Chris Moore, 2016, Cybercultures Week Two 2016 (w.2), Prezi lecture, DIGC335, University of Wollongong, 8th March 2016, viewed 28th May 2017, via <https://prezi.com/poqmln3hslyh/cyberculture-and-cybernetics>
Civil Aviation Safety Authority, 2017, Remotely Piloted Aircraft Systems: Can I Fly Here?, Australian Government, viewed 30th May 2017, <https://casa.dronecomplier.com/external>
C Rollins, 2017, Mavic Pro – Active Track on a boosted board, May 26th, YouTube, Online Video, viewed 30th May 2017, <https://www.youtube.com/watch?v=1mXo6yz4cv4>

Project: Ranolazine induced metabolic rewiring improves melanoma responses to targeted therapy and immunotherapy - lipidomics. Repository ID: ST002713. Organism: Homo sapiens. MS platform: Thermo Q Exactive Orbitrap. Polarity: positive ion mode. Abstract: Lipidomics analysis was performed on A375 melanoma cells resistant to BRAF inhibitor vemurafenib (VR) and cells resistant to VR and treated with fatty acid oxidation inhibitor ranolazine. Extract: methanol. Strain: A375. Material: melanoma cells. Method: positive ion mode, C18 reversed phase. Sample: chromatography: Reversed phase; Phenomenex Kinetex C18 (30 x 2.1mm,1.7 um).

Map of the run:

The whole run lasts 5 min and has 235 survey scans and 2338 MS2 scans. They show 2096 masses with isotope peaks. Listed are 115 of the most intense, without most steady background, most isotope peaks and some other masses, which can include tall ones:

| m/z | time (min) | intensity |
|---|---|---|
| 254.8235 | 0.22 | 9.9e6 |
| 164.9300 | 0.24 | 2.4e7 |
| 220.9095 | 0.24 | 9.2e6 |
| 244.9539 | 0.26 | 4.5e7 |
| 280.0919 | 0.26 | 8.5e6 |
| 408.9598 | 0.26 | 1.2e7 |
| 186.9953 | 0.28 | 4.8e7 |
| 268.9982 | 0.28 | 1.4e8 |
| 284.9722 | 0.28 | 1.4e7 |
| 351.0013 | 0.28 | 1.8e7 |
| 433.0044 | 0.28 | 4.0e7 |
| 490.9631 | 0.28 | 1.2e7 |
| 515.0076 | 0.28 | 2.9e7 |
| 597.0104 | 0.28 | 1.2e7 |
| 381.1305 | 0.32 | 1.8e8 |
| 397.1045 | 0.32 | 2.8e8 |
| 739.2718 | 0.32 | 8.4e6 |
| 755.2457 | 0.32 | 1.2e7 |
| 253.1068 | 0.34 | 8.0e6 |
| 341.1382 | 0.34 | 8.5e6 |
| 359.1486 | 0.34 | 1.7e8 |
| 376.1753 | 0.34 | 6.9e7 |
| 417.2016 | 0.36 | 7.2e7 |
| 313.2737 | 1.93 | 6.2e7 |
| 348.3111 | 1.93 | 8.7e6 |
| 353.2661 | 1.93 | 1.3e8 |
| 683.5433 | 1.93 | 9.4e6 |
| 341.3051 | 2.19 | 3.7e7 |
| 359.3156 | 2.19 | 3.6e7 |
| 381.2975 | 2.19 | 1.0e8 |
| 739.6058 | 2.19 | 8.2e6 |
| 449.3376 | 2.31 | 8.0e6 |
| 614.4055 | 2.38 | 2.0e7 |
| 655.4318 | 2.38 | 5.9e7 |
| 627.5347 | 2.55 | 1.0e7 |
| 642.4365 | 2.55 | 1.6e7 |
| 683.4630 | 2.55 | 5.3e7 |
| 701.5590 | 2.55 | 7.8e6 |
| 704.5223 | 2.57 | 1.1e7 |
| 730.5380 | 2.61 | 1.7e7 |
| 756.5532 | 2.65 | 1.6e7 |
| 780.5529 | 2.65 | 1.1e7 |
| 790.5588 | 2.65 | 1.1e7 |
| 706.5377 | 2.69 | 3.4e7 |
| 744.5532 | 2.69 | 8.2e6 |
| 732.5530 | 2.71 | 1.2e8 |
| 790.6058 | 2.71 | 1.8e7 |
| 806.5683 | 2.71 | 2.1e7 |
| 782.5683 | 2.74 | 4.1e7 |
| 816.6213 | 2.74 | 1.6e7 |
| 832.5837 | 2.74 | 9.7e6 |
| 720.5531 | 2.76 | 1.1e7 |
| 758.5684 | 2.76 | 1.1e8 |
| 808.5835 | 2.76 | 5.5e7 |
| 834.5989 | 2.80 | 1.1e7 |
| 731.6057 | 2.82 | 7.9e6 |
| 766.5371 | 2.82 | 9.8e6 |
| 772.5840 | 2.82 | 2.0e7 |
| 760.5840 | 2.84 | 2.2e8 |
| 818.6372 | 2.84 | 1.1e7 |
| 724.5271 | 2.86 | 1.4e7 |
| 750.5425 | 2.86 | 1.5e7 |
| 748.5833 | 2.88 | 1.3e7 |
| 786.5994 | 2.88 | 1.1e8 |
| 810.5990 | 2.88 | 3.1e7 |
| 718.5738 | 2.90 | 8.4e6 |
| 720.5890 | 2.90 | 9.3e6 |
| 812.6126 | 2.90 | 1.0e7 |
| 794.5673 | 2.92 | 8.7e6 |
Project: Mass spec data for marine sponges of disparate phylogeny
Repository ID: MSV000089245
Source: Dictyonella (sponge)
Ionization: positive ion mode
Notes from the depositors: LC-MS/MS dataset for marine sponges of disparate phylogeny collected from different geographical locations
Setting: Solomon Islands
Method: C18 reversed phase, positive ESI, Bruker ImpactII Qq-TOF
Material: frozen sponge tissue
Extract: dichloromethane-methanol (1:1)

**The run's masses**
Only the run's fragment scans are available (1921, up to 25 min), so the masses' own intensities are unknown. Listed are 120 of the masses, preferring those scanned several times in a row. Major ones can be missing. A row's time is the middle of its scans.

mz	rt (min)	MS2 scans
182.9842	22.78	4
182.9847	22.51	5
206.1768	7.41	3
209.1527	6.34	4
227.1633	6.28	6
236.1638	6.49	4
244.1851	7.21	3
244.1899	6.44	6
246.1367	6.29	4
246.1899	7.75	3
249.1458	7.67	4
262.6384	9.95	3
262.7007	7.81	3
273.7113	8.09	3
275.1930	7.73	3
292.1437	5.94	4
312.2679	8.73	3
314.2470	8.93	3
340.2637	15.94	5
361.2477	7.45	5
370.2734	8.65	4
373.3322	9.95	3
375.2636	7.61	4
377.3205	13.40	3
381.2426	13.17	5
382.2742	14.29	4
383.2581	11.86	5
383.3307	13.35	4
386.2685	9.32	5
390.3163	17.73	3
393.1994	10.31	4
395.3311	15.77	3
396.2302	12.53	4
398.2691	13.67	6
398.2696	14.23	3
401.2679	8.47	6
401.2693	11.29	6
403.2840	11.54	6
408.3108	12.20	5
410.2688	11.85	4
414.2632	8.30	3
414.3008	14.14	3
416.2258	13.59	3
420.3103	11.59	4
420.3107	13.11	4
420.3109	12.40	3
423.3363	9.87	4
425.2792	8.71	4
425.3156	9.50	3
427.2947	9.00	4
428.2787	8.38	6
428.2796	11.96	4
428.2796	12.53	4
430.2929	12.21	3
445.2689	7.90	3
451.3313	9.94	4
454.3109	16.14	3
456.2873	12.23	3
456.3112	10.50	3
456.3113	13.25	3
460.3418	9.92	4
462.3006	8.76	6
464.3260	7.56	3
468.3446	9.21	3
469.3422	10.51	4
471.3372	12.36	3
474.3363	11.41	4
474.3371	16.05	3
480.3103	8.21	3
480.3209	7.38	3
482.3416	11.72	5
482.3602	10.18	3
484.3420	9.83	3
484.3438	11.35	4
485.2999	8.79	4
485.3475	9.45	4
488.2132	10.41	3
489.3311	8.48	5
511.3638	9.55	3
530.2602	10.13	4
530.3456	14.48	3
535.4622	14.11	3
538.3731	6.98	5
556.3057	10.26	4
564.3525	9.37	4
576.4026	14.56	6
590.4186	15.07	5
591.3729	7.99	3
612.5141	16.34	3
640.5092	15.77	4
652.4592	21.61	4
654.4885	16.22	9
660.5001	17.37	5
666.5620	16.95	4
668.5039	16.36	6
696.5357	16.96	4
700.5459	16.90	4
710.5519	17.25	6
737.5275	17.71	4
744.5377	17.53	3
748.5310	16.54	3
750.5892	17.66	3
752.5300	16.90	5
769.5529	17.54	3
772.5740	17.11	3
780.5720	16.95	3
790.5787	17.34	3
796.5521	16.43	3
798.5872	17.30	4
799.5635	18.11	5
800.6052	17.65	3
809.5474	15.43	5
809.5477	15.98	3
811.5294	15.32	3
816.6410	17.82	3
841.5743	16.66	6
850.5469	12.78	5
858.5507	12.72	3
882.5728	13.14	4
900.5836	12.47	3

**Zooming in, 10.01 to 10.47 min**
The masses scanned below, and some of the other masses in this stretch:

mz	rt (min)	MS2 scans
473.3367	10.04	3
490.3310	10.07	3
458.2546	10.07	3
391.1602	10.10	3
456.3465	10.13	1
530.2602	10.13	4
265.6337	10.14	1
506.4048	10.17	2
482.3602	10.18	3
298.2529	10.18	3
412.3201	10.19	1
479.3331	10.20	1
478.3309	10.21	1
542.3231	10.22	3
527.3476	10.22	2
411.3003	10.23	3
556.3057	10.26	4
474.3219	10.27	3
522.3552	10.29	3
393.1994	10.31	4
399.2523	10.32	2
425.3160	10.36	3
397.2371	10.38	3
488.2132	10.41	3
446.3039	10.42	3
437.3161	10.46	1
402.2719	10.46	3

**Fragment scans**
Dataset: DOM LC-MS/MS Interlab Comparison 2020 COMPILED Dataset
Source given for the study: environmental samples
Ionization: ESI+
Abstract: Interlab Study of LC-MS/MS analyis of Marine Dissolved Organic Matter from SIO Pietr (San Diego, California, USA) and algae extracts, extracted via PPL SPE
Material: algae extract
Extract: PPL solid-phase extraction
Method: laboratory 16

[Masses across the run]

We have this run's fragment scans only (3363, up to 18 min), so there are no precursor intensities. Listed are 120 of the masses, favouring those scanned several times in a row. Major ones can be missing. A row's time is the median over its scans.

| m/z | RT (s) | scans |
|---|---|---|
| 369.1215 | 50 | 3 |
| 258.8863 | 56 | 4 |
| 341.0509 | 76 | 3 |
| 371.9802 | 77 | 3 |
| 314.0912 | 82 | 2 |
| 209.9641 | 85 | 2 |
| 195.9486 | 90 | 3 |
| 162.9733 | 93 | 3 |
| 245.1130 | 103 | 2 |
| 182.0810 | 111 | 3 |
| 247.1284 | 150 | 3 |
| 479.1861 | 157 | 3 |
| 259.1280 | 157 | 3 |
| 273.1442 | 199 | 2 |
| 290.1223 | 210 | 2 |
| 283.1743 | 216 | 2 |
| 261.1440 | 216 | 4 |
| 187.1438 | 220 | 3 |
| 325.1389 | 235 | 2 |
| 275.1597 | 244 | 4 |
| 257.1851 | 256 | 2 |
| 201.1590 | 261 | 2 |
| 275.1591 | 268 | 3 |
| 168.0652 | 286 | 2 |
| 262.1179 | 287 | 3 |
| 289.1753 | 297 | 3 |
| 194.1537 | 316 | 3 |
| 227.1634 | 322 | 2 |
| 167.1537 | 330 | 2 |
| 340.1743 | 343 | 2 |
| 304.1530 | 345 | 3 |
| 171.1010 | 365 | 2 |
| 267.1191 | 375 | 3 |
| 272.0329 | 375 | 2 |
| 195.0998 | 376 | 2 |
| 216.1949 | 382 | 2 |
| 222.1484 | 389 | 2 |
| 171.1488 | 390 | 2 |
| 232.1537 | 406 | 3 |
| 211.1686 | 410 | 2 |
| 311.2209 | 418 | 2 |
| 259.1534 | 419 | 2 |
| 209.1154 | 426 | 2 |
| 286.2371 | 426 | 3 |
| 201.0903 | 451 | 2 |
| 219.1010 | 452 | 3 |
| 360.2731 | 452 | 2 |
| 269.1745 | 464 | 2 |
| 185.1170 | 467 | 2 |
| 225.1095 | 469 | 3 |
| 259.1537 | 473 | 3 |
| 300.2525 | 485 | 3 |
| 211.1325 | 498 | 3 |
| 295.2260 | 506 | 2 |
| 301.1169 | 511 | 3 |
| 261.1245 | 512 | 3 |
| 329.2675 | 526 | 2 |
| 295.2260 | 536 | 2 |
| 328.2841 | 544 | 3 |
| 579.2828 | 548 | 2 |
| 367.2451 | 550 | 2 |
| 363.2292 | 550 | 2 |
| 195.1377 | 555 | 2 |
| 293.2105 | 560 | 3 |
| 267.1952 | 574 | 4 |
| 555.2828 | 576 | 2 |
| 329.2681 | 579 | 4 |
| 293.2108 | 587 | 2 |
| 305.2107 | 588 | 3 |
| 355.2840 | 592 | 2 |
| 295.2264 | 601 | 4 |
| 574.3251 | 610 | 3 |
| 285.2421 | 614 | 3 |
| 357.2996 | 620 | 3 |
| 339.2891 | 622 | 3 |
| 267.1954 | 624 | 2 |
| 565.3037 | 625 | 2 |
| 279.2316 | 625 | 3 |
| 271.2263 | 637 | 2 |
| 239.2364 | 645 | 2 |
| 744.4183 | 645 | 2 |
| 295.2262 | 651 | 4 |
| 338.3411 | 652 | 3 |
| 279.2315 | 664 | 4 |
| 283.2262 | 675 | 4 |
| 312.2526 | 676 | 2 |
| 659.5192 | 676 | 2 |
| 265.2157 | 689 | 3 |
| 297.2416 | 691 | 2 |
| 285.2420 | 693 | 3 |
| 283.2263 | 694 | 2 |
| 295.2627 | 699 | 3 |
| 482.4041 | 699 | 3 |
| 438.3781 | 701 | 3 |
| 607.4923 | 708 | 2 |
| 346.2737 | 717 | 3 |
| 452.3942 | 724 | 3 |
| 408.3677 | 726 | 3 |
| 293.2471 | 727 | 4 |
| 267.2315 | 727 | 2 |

L Young, 2016, In the Robot Skies, Vimeo, online video, viewed 1st June 2017, <https://vimeo.com/184429206>
Q Galvane J Fleureau F.L. Tariolle P. Guillotel, 2016, Automated Cinematography with unmanned aerial vehicles, WICED ’16 Proceedings of the Eurographics Workshop on Intelligent Cinematography and Editing, Portugal May 9th, p.p. 23-30, Eurographics Association Switzerland, viewed 29th May 2017, <http://dl.acm.org/citation.cfm?id=3056987&preflayout=tabs>